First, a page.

var   high : ttx;
begin
        writeln('low = ',low,' ttop = ', ttop);
        for high:= low to ttop - 1 do
                if (tt [high] < frozenvars) or (tt [high] > frozenheap)
                                                                    then begin
                        tt [ low ] :=  tt [ high ];   low:= low + 1
                end;
        ttop:= low
end;

Let’s run toy again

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bash$ ./toy
Toy-Prolog listening:
?- a.
low = 1 ttop = 3
low = 0 ttop = 1
low = 0 ttop = 1
low = 0 ttop = 3
low = 0 ttop = 1
low = 0 ttop = 1
low = 0 ttop = 1
low = 0 ttop = 4
low = 0 ttop = 1
low = 0 ttop = 1
low = 0 ttop = 1
low = 0 ttop = 0
Segmentation fault

It crashes when both values are 0’s. Hmm it seems we don’t need to iterate anything unless low < ttop, Since the trail array is empty, so let’s add this fix into purgetrail.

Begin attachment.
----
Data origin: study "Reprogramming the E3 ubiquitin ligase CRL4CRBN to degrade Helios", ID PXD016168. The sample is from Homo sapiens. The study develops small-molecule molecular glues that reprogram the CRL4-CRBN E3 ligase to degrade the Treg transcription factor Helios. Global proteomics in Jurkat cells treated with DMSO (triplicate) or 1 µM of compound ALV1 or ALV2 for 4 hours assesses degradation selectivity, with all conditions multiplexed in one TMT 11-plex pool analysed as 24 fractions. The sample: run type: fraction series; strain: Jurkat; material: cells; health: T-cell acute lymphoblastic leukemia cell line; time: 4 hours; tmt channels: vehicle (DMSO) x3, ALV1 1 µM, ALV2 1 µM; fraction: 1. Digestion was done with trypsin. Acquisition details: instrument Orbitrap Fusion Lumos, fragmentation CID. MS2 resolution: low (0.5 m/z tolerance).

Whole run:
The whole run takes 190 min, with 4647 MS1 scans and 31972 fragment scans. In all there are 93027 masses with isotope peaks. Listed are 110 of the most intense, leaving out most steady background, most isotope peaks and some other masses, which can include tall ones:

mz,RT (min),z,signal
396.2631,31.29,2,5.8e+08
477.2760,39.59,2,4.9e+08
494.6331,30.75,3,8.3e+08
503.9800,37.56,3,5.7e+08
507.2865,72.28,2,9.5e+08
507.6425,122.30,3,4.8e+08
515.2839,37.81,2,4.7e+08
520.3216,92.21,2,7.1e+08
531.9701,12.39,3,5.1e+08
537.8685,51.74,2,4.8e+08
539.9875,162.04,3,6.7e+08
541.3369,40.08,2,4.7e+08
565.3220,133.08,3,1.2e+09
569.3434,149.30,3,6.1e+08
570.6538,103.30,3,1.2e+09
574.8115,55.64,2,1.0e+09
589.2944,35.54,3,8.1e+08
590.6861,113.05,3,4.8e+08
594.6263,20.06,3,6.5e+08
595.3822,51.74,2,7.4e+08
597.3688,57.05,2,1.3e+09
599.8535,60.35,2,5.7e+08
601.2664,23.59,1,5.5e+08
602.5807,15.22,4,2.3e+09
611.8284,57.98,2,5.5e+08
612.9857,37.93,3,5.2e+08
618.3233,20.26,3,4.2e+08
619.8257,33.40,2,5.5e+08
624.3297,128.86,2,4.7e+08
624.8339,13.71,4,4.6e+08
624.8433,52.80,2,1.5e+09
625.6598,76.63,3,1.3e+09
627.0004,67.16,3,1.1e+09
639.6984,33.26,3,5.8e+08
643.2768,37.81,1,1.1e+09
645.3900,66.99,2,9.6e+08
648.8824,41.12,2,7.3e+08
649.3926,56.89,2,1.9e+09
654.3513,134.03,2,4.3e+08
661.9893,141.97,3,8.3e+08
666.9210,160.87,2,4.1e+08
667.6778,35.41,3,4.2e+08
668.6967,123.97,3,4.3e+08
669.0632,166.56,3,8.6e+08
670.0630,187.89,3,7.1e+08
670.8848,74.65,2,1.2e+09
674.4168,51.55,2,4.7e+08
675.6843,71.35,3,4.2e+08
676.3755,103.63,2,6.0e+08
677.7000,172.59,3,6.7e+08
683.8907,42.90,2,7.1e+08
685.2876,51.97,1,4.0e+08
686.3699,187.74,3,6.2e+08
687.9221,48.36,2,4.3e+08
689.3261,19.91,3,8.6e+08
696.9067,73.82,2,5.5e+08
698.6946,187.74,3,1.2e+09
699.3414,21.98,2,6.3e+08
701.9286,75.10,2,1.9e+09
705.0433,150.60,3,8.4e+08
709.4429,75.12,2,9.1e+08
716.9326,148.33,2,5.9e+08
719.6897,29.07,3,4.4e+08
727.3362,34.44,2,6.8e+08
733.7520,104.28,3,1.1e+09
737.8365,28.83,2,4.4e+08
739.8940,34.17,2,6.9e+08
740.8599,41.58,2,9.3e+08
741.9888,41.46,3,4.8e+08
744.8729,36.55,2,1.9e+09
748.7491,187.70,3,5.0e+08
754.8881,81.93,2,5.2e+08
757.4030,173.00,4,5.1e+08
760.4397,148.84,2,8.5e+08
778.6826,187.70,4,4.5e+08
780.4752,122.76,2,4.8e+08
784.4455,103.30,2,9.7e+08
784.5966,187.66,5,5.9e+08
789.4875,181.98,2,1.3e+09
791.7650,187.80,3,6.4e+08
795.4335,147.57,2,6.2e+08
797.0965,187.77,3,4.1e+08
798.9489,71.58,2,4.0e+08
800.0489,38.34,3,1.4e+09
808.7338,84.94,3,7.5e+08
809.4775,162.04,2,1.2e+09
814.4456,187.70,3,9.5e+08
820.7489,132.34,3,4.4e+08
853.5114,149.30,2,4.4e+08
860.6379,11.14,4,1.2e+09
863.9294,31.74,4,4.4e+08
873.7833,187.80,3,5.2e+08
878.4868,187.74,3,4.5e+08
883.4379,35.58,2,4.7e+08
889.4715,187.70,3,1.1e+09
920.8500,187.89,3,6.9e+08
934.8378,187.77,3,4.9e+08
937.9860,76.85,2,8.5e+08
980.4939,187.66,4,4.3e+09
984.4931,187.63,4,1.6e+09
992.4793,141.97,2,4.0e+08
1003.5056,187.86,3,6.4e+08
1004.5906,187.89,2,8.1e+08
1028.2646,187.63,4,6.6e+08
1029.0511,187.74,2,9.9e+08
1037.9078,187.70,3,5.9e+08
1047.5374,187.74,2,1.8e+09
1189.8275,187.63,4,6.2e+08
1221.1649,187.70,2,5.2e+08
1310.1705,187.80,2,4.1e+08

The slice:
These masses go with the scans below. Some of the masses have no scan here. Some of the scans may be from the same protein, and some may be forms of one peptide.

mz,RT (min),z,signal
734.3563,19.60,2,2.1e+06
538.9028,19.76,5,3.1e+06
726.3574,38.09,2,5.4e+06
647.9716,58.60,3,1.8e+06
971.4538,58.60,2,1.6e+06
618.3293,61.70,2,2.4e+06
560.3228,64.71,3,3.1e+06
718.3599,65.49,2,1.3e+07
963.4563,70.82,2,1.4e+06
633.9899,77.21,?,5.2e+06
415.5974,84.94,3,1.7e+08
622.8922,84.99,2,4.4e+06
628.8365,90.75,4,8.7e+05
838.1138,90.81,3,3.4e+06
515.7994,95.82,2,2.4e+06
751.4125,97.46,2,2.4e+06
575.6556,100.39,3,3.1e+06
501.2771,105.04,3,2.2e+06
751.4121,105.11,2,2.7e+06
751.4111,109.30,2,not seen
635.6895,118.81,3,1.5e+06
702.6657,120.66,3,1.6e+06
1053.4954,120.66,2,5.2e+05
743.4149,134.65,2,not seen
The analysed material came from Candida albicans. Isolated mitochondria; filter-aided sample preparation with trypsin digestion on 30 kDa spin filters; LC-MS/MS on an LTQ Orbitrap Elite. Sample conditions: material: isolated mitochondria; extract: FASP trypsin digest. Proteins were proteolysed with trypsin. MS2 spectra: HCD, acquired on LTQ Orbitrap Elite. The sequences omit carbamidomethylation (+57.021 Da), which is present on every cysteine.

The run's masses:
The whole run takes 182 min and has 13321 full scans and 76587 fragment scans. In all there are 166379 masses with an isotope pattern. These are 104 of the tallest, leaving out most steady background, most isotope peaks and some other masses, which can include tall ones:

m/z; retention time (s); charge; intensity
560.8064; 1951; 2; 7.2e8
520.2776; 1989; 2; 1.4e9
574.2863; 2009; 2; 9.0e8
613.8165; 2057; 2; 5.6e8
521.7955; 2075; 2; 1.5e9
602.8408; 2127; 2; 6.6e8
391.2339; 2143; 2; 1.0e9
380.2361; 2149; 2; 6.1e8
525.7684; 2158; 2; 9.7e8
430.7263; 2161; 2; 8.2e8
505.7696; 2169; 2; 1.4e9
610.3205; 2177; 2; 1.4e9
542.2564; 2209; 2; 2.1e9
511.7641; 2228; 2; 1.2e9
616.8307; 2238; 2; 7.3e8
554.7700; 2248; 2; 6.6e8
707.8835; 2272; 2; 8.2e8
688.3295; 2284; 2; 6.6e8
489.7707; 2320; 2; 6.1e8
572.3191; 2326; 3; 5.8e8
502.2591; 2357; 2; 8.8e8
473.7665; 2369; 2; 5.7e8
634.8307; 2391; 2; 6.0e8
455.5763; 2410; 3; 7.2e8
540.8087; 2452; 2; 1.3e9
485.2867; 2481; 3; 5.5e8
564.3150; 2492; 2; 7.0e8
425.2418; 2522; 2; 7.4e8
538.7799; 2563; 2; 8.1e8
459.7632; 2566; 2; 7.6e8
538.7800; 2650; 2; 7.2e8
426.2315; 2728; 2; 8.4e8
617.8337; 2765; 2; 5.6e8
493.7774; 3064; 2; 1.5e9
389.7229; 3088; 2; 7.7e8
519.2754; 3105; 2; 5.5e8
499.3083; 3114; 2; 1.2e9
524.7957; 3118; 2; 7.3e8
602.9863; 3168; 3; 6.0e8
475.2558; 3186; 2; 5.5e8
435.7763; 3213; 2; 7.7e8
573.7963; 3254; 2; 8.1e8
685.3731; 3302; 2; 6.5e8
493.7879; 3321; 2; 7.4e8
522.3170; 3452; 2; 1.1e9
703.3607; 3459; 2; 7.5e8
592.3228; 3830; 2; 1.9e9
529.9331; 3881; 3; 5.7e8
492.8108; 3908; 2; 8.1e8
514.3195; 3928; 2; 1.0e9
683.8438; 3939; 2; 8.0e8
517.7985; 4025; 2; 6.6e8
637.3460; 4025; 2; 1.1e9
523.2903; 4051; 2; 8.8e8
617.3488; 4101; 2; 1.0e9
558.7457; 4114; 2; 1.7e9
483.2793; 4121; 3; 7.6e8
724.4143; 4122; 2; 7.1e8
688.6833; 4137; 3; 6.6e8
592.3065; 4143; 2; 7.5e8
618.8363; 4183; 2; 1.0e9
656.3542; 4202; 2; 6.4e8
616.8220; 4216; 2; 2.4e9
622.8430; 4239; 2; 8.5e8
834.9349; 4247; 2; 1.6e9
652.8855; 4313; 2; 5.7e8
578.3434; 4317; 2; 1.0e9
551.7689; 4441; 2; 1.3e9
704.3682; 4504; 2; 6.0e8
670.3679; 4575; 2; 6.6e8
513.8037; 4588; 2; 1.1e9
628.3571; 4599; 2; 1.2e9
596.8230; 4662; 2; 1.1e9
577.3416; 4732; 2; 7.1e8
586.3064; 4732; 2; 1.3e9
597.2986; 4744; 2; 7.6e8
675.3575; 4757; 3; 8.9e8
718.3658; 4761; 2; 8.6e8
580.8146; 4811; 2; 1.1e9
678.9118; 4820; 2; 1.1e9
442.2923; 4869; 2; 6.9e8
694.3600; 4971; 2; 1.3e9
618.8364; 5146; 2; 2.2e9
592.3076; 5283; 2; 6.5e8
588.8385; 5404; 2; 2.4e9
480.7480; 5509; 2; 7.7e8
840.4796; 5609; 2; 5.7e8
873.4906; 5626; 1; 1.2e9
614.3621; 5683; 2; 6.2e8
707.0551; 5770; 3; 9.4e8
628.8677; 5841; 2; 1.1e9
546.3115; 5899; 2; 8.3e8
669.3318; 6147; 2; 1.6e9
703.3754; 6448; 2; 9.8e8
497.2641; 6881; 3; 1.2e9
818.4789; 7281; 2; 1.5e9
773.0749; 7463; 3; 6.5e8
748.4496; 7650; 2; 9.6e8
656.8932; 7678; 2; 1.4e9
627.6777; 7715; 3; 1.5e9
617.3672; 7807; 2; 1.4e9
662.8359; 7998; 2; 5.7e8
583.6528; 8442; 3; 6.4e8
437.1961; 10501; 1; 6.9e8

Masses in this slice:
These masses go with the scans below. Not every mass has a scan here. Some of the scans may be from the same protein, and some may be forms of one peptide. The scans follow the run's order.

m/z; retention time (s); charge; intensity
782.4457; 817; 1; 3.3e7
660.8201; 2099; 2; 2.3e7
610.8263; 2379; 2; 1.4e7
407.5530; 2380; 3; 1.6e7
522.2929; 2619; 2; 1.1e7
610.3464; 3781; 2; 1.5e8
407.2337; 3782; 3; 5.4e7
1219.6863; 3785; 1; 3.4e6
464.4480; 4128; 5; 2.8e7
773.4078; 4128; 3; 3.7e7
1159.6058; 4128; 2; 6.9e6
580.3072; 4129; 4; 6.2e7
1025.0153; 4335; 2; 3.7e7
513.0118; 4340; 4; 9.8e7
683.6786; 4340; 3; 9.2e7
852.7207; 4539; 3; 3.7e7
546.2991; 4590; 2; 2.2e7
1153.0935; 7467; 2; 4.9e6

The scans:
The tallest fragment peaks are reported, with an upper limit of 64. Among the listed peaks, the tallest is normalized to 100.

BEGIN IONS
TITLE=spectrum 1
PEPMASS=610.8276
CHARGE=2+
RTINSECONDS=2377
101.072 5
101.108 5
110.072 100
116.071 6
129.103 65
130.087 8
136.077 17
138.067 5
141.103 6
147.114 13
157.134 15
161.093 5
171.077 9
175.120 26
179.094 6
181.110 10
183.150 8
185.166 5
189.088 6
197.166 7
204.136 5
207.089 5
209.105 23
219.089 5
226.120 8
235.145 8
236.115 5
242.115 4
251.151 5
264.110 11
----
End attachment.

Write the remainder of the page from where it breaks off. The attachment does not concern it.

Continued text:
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procedure purgetrail ( low : ttx );
(* remove unnecessary trail entries at and above low , either after
   a successful unifyordont call or after popping backtrack-points in
   a non-backtracking context ( unfreeze ). this is necessary, as
   unfrozen vars might be moved or destroyed - it also saves trail space. *)
var   high : ttx;
begin   if low < ttop then
        for high:= low to ttop - 1 do
      if (tt [high] < frozenvars) or (tt [high] > frozenheap)
                                  then begin
          tt [ low ] :=  tt [ high ];   low:= low + 1
      end;
  ttop:= low
end;

Let’s run make and then run toy interpreter again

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bash$ ./toy
Toy-Prolog listening:
?- display('Hello World!'), nl.
Hello World!
yes

And we did it! It works :) It might have some other bugs since it’s an old software but I haven’t encountered any more yet. I’ve also ported btoy.p the same way stumbling upon same kind of errors and same purgetrail bug.

Hyouka